"To my eyes, I see some tags and graffiti on a wall somewhere that's been painted over (presumably by some social authority, suggesting all sorts of narratives about power and marginalized expression). The sharp lines and bright colors overlaying the the staid tan layer resemble the geometry of a circuit board, suggesting that digital tools offer a means of combating wheat colored repression. Most importantly, while the color palette revealed by the transformer-style circuitry is probably brighter and more saturated than it was prior to being painted over by the tan, it's not an entirely new palette. In other words, the tools of the digital age don't fundamentally alter the original expression, but increase its power and make it much harder to paint over and sweep under the metaphorical rug. All the oblique angles suggest that the circuitry is dynamic and growing... In other words, it's just getting started." (Snap, homie!!)

"It reminds me of what Jimmi Hendrix would see while tripping out on acid while doing a live show."

"I get an almost Native American feeling from the brown and tan colours in the piece, tagged "thieving s(w?)ine" as if in retort for the land that the white man has stolen from them, and indirectly created the art form that is being used to create the piece itself."

"The first thing that stands out to me is a theme of chaos among order; specifically I immediately noticed that although most of the 'circuit' lines seem to follow a clearly defined path/pattern, there are a few that are not entirely parallel with their neighbors. The fist stands out next, representing to me resistance, rebellion and non-conformism. The overall design is reminiscent of a circuit board and similarly-derived themes (e.g. Tron), signifying transmission of information and automation of calculation - building blocks in human advancement. Bland foreground colours with bits of words I can't make out are reminiscent of Soviet-era opression, and I imagine a cicuit-shaped Band-Aid being ripped away to reveal the bright, colourful existence that lies beneath - the future. Perhaps this suggests that it is communication/transmission of information that is the vehicle in beginning the dismantling of oppressive regimes. Although the circuit lines in the top right are still composed of straight lines, they are some of the only angles in the piece that are obtus (greater than 90 degrees), making them seem nearly organic compared to the carefully structured other lines. It almost looks like an eagle's wing to me, symbolizing liberty/freedom. The location of this 'wing' so close to the defiant fist further suggests rebellion/defiance for the sake of freedom from oppression."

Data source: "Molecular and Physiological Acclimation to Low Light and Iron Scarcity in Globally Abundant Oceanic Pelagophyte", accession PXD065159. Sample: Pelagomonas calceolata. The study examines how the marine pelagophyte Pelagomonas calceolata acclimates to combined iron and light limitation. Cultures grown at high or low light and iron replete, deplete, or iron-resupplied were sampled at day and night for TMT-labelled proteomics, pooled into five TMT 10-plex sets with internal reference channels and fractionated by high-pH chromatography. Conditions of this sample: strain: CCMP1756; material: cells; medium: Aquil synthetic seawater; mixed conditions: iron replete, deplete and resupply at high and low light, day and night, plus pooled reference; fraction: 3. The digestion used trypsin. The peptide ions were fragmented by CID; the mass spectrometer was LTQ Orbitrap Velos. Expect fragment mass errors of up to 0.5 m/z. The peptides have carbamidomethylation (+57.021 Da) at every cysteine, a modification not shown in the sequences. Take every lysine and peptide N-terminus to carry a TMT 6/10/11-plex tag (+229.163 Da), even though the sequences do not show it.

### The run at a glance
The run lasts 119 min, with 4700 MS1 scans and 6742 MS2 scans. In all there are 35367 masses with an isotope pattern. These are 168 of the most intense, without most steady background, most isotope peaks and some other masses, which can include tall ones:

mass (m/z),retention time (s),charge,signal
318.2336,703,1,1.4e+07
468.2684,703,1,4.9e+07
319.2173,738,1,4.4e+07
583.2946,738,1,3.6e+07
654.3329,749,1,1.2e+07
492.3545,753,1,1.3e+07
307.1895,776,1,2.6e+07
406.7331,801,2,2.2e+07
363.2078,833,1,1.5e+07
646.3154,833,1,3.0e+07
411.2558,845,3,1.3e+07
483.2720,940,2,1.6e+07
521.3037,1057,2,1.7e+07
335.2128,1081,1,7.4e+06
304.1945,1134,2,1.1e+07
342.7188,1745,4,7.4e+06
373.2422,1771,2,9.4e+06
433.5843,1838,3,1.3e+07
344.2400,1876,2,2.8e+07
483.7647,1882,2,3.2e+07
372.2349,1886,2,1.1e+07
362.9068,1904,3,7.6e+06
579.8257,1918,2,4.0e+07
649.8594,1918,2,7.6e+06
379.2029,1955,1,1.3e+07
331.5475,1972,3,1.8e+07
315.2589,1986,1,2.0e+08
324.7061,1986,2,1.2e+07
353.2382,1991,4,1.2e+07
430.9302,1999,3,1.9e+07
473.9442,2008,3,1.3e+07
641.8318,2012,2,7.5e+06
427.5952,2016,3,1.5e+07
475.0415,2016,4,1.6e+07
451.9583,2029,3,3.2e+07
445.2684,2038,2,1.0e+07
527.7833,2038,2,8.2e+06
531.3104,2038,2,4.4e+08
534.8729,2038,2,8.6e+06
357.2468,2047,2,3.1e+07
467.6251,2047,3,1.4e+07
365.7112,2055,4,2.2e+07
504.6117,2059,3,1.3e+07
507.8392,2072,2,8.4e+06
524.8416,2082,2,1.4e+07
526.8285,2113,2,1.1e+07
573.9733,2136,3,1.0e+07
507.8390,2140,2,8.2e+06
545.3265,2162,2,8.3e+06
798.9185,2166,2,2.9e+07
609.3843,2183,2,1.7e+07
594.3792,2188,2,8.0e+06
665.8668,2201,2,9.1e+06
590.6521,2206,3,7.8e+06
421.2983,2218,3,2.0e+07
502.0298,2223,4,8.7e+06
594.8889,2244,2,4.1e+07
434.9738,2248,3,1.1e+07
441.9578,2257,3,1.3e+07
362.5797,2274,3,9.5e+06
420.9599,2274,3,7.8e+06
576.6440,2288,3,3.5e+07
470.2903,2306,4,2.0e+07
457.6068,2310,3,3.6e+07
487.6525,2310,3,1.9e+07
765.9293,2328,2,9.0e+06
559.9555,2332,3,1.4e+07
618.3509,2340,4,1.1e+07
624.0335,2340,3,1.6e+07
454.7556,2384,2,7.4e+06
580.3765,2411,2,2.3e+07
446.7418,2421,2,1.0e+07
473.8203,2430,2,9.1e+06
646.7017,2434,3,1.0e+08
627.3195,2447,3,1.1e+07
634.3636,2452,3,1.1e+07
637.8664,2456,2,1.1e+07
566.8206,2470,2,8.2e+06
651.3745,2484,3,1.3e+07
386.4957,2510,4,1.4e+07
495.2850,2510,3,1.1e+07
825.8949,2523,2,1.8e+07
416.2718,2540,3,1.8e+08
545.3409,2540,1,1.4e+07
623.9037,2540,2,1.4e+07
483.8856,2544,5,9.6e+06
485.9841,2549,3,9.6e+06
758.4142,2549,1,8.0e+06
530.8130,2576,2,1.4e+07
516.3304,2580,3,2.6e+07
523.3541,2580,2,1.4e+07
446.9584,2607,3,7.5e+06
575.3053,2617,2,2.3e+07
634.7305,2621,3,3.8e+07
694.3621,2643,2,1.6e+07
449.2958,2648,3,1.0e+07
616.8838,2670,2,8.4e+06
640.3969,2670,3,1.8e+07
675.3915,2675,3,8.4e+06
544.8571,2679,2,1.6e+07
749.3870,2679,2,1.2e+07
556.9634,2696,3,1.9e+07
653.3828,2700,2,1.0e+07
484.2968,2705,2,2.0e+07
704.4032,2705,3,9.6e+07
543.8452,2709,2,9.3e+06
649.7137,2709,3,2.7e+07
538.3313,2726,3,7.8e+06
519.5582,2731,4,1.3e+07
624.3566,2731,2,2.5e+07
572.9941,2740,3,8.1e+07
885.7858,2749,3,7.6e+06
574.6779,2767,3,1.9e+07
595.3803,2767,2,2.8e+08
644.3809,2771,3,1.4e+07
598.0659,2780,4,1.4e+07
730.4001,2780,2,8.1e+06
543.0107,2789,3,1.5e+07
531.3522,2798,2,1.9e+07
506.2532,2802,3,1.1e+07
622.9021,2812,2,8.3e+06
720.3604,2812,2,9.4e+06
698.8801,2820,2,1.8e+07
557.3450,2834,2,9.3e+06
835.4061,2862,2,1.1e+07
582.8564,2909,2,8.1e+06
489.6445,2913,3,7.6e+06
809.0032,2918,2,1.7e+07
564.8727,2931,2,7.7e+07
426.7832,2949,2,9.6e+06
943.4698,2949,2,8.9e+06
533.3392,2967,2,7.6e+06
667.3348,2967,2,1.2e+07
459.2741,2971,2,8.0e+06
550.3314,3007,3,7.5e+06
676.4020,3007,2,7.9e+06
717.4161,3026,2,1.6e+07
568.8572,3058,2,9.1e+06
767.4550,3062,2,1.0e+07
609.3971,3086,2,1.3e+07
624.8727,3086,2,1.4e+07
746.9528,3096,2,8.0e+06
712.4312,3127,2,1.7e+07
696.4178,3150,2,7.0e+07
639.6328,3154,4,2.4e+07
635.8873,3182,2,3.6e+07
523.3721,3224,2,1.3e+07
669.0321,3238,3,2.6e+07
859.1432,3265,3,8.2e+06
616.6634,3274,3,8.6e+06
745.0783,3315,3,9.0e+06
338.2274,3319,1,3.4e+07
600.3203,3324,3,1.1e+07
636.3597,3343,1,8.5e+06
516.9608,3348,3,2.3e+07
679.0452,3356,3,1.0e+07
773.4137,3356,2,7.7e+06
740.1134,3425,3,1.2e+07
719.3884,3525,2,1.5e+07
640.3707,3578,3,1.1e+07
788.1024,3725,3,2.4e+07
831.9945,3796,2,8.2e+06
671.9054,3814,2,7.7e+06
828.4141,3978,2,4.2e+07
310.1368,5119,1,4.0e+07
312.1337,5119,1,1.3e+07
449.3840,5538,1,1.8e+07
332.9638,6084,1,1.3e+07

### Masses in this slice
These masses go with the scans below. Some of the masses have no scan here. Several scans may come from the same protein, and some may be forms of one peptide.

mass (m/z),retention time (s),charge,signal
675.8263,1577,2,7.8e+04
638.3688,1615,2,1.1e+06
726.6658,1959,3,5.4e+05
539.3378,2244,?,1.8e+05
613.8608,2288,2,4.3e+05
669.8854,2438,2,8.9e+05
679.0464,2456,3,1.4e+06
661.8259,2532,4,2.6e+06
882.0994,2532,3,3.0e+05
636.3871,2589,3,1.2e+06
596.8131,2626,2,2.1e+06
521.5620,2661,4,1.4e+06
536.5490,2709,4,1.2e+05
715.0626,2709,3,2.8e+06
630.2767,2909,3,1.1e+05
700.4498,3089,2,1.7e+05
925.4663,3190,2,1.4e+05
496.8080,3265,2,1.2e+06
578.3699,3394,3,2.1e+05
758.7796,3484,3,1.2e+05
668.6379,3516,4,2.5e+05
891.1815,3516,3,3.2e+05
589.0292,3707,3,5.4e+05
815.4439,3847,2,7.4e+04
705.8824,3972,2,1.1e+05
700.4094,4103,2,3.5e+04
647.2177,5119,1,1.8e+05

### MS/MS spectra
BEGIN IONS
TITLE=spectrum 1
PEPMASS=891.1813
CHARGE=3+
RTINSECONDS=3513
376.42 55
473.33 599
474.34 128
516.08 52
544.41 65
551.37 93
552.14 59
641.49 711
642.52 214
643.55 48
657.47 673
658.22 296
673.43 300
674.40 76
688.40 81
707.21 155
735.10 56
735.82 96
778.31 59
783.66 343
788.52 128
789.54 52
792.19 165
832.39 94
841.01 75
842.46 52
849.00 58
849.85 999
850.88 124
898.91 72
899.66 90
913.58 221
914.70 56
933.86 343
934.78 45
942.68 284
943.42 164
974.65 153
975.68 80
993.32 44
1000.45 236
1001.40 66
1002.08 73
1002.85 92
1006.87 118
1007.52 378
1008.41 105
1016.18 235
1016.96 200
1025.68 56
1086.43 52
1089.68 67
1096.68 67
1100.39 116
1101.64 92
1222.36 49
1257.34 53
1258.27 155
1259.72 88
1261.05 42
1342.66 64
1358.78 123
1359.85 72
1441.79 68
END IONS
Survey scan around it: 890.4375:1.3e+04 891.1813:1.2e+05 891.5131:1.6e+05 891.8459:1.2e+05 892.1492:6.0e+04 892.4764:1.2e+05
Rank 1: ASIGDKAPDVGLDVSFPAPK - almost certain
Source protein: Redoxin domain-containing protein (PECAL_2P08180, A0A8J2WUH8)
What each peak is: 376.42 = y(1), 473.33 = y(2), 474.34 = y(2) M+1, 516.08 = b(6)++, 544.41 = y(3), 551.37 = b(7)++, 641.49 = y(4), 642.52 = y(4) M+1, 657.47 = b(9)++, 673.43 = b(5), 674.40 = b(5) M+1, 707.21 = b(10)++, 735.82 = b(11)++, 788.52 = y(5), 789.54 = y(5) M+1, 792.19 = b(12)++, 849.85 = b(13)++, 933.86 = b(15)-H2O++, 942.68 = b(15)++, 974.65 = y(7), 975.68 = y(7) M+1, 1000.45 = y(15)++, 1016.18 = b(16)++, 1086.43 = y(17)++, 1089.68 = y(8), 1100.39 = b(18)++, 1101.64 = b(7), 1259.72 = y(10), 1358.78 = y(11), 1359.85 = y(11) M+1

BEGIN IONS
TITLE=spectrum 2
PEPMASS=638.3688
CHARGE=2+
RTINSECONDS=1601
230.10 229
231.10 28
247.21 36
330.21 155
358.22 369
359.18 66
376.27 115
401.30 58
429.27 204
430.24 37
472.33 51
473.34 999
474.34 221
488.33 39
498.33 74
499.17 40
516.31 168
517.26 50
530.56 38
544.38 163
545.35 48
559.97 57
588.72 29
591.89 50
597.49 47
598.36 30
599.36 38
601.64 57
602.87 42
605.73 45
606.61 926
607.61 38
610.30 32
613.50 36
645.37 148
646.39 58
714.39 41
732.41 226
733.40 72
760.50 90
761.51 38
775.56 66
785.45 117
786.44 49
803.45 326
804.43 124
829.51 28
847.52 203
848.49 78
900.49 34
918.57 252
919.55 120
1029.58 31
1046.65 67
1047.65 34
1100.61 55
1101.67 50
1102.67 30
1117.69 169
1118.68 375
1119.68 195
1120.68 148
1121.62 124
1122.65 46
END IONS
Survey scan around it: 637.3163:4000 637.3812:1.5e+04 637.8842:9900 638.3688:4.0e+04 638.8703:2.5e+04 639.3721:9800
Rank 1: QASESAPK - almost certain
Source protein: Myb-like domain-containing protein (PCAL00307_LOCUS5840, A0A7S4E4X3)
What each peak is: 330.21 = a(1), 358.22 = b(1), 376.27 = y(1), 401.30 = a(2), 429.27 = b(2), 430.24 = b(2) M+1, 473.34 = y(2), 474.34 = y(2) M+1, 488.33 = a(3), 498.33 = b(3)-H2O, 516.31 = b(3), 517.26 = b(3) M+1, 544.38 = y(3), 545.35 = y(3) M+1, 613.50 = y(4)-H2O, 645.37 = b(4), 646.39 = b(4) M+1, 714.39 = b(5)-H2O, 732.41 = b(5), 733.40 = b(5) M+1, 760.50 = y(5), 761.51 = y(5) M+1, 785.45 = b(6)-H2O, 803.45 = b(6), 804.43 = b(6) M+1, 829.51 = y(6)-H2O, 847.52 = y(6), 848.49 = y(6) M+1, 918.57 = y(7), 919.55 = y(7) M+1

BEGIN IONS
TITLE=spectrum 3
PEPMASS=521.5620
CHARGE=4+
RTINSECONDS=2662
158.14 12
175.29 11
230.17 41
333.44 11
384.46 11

"What I see in it is essentially the growth and evolution of consciousness.  It's always there, but only can be tuned into on certain frequencies, rhythms, and codes.  Everywhere that has not been transmitted into it is still there (the tan, textured background), just not nearly as vibrant or soulful as the rest of the environments or entities that enable consciousness.  It's almost as if it is there, but after it's searching for patterns, or ways to organize itself, the consciousness reveals that it's really just created it's own pattern of consciousness in the process." (Deep!)